Many of the 'incidents' where the driver had to take control from the Google system include events such as the map not matching the street, where the car stops and waits for the 'congestion' to clear before turning, when the 'congestion' is a building in the middle of a street the map says is there but reality says is not. Or the car is waiting for a pedestrian who is waving the car on. The Google system is programmed to give pedestrians the right of way, so when a pedestrian is in a crosswalk, the car will wait 'forever' for the pedestrian to finish crossing.

We are seeing things the programmers had not thought to look for in normal traffic, such as overly aggressive bus drivers, or lanes that are two lanes wide and are treated as 'sometimes one lane, sometimes two lanes, depending ho how much of a butthole the drivers are being.'

If we taught the Google system just how bad American drivers CAN be, the cars would never leave their garages our of fear.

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#5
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Re: Google Admits One of Its Self-Driving Cars Has Caused an Accident

03/16/2016 12:13 PM

Or maybe the solution is to have the human drivers PAY ATTENTION to the vehicles ahead of them.
If only people would do this instead of playing on their little electronic gadgets, eating and smoking at the same time, applying makeup, beating their kids, etc., etc.

Perhaps the Civil Engineers could do something about this. Such as building intersections where priority was not automatically given to pedestrians. Come ON! Is it a street or a really big sidewalk?

Yes, I know it is not legal to run over pedestrians, but I am submitting legislation to make them fair game!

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#7

Re: Google Admits One of Its Self-Driving Cars Has Caused an Accident

03/16/2016 1:33 PM

After passing Driver's Ed. I got my licence at the age of 17. Since then it took me about 15 years to gain the experience (and maturity) to become a "good driver". Along the way, it took me a few accidents, minor "fender benders" and a couple close calls, to learn my limits as a driver, the limits of my vehicle, and, most important, the realization that the other drivers that I shared the road with would not necessarily behave as I assumed that they would behave. I was lucky! During my learning years I never caused injury to anyone or myself.

Just like any teenage driver, it will take some time and a lot of experience in real world driving situations for the computer systems of these cars to mature.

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#8

Re: Google Admits One of Its Self-Driving Cars Has Caused an Accident

03/16/2016 3:38 PM

Have they programmed in the city driving rule "The other driver will cede the right-of-way if you avoid eye contact". - Oh, right, driverless cars don't have eyes!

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#9

Re: Google Admits One of Its Self-Driving Cars Has Caused an Accident

03/16/2016 8:12 PM

"autonomous driving system is truly better and safer than the average human driver." NOT TRUE. Human intelligence is way better than AI.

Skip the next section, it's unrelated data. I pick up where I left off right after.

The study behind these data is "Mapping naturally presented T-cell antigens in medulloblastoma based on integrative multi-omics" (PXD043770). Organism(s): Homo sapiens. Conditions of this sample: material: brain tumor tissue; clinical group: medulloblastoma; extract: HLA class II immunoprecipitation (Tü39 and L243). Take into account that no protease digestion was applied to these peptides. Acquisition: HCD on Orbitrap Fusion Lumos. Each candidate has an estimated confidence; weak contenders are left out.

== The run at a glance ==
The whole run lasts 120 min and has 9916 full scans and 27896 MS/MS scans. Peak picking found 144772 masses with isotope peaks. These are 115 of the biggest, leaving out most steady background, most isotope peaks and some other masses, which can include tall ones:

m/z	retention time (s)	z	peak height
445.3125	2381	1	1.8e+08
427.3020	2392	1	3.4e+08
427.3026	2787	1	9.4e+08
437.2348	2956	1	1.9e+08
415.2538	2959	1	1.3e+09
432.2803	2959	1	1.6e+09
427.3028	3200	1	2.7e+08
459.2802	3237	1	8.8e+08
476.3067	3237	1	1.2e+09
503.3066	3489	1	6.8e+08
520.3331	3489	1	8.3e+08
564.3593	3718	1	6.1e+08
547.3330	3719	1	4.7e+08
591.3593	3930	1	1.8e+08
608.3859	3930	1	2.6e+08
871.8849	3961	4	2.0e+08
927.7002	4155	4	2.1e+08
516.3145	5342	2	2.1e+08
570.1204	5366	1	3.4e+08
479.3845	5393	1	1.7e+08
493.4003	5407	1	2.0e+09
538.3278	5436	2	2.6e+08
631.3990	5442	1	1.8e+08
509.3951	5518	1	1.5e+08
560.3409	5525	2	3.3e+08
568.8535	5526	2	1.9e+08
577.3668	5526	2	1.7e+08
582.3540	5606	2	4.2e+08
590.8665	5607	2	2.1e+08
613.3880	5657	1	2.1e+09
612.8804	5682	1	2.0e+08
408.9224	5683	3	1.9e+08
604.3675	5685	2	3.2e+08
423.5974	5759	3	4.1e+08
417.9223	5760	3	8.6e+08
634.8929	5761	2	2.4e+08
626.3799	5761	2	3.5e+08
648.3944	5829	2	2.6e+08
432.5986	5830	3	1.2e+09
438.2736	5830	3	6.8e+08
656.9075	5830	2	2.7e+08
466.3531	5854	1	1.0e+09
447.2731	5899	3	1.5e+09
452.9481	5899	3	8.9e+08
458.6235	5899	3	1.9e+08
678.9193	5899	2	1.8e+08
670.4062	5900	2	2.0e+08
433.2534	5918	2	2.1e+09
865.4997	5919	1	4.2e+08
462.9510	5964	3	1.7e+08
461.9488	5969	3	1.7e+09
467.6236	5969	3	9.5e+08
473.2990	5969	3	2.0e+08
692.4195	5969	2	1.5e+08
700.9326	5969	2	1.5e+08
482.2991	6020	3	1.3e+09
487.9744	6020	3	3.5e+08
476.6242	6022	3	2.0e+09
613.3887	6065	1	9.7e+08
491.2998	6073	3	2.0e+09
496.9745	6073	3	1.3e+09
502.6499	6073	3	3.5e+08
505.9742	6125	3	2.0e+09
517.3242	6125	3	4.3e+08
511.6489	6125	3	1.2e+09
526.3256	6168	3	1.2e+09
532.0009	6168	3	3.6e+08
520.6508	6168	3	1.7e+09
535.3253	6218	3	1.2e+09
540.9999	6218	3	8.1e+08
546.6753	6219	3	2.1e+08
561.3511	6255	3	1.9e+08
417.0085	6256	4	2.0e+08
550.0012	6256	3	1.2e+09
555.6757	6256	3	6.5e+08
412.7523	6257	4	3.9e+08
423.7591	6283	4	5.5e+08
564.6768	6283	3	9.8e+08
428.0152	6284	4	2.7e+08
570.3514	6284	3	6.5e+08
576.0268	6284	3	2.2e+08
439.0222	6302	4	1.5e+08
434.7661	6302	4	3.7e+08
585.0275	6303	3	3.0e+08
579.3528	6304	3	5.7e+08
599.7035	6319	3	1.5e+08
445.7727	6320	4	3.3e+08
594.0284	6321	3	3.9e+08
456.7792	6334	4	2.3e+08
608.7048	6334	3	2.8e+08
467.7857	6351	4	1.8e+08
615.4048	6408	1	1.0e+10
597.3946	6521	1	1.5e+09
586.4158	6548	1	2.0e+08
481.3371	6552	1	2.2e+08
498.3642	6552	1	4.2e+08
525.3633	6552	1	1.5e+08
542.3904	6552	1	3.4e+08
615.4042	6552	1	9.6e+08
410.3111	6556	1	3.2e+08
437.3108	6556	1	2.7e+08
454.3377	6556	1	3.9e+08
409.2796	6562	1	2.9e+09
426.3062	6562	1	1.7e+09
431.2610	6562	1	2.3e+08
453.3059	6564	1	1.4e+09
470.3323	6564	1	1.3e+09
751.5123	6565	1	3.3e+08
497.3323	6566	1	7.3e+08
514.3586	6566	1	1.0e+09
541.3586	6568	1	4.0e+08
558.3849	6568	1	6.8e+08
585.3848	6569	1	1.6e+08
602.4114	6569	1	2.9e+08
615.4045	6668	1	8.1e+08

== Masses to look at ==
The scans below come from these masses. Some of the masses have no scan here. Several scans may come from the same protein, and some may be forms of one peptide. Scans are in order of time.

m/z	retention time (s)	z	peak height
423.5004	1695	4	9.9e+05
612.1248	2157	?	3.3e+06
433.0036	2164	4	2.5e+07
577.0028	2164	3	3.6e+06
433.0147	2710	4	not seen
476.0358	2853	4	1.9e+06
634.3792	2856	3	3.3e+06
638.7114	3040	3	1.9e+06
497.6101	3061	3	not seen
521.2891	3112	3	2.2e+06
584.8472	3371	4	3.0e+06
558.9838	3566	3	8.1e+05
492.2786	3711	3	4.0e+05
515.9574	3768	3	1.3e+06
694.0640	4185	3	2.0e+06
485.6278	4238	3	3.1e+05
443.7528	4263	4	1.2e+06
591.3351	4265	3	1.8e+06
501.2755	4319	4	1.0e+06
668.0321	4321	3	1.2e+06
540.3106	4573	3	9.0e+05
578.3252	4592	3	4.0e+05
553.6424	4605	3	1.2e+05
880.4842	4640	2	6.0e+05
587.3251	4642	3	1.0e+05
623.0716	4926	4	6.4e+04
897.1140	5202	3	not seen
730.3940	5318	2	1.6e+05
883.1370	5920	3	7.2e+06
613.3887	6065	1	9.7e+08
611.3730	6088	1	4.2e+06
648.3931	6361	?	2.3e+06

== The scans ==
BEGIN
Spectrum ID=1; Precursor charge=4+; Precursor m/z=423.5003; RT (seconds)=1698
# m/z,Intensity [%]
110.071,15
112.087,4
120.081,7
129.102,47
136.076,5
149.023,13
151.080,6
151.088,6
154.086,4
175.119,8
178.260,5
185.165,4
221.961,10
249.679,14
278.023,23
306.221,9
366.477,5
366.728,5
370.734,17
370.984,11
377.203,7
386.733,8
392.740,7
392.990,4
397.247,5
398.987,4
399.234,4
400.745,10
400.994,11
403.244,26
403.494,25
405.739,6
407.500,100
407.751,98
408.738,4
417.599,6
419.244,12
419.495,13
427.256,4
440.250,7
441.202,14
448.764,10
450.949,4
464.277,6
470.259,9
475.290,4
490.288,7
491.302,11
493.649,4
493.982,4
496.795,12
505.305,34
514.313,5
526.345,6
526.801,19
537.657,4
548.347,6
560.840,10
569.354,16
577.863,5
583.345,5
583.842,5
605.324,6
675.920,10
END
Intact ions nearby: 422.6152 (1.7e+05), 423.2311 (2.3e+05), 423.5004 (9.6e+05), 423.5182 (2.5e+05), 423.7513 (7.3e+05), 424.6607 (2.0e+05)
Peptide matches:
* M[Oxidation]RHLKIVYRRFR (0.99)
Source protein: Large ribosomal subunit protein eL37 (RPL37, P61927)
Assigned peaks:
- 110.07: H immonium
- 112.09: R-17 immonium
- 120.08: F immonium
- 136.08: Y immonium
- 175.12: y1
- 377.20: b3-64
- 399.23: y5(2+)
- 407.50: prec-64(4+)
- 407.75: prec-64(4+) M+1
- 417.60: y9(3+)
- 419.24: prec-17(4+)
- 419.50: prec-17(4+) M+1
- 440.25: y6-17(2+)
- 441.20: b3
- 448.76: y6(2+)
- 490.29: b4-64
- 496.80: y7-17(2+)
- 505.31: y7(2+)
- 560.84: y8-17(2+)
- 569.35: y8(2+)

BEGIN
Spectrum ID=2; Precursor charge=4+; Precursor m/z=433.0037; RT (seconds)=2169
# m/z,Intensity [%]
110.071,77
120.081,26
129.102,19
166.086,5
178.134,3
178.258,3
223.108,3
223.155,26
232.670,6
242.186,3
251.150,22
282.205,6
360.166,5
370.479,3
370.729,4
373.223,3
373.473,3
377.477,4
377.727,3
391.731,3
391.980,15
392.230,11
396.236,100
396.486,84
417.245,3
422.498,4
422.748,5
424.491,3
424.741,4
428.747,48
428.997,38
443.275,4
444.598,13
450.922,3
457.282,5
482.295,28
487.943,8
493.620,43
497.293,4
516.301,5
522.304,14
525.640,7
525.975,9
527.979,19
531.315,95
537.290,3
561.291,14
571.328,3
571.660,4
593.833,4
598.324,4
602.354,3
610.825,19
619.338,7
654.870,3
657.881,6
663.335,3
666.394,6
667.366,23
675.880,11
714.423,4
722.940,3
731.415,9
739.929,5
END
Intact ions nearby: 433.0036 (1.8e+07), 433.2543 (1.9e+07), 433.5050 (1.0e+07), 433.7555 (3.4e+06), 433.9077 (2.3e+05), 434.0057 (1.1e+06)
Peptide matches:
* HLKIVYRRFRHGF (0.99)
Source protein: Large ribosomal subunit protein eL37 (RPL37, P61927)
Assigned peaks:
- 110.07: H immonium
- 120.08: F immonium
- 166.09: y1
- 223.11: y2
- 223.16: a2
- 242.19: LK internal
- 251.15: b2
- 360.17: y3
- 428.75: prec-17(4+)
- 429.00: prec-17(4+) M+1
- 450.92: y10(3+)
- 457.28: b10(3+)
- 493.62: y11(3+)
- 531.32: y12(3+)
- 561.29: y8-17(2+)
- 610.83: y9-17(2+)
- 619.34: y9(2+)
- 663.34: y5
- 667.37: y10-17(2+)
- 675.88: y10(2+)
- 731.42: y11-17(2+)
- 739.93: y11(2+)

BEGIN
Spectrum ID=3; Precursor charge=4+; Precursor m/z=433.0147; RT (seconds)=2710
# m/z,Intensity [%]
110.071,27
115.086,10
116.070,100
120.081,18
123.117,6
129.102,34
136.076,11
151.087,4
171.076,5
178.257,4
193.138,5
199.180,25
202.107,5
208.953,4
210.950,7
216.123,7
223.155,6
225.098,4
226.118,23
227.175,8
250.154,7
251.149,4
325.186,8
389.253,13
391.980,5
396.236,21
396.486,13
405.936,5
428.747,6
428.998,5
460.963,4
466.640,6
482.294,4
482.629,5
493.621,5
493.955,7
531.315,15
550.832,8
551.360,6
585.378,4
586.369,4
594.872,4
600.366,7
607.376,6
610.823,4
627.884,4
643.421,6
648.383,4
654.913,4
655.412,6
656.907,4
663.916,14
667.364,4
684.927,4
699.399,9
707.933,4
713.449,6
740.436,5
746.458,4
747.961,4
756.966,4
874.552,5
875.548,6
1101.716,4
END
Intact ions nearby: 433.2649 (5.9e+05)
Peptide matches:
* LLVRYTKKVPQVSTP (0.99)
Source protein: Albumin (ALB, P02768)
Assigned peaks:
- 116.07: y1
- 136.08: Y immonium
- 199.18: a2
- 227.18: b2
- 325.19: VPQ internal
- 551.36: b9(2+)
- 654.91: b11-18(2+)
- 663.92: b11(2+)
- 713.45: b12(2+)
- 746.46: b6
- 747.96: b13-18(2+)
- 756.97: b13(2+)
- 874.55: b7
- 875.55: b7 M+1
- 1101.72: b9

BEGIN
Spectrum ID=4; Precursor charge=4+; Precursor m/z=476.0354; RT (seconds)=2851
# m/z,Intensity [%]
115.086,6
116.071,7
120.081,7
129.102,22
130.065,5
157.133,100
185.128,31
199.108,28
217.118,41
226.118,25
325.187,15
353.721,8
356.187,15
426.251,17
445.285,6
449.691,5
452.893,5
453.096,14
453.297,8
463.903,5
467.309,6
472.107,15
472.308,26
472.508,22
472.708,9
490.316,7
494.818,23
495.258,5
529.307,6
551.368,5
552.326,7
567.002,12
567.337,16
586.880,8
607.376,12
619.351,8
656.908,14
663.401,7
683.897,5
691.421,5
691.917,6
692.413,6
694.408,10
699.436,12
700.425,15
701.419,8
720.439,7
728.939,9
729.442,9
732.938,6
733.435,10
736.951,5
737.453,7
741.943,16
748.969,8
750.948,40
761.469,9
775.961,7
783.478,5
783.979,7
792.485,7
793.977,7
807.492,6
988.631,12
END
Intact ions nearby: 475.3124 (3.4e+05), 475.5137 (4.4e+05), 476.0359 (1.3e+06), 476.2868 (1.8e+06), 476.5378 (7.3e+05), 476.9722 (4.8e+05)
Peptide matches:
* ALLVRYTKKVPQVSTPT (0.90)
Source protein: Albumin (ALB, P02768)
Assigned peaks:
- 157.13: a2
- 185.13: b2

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#10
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Re: Google Admits One of Its Self-Driving Cars Has Caused an Accident

03/17/2016 9:13 AM

"Human intelligence is way better than AI."

But AI REFLEXES are better than human ones.

When was the last time you pumped your brakes for better stopping in less-than-perfect traction? You've probably even trained yourself OUT of that habit, since the ABS can 'read' the road better than you can, and it can pump the brakes faster, fore efficiently, and more precisely for the conditions than you can.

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#11
In reply to #10

Re: Google Admits One of Its Self-Driving Cars Has Caused an Accident

03/17/2016 11:45 AM

I could not agree, because we are not design for braking stuff. And, its not even close to how fast our reflex I/O communicates the brain and other multi-tasking job it does, without having us to think. Example, having sex with your wife but with completely focused on different woman in mind.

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#12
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Re: Google Admits One of Its Self-Driving Cars Has Caused an Accident

03/17/2016 12:05 PM

"I could not agree, because we are not design for braking stuff."

Which is kind of my point, we are not optimized for controlling a car, not like the AI's will be once they're properly tuned. We will always be better acordianists that the self-driving AI's, but that's the core of the issue: Humans are generalists "Jack of all Trades, Master of none, but oft times better than a master of some." the AI's will be specialists, the Master of One Trade. The jack will never surpass the master in the master's trade, but the jack can do 'mediocre' in all trades, while the Master is 'poor' in any trade not his own.

"Example, having sex with your wife but with completely focused on different woman in mind."

And how often do you do that while driving? -On second thought, skip it, I don't want to know.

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#13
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Re: Google Admits One of Its Self-Driving Cars Has Caused an Accident

03/18/2016 1:23 PM

I hate to burst your bubble but automatic braking will be mandatory in all USA made cars in 2020. Multi-tasking is a myth. You may be multiplexing your thoughts, but you only have one brain. It has been proven over and over that when humans multitask they simply do the different tasks less effectively and accurately than they would have if they had concentrated on a single task at one time.

Maybe quantity is more important than quality to you but with the multi-core processors available on mother boards, I don't think you will be faster or more efficient than any future AI machine.

What tends to make humans faster than machines is our search algorithm. We think in contextual terms and store memories that way. The early AI machines were sequential and had to run through all kinds of rule testing to determine the correct response. Now, with contextual considerations and multiple processors, you don't stand a chance at being faster.

But it really doesn't matter anyway. With all the lawyers to relieve us of our own responsibility we can always blame the machine for our mistakes. Machines have not yet been taught to complain.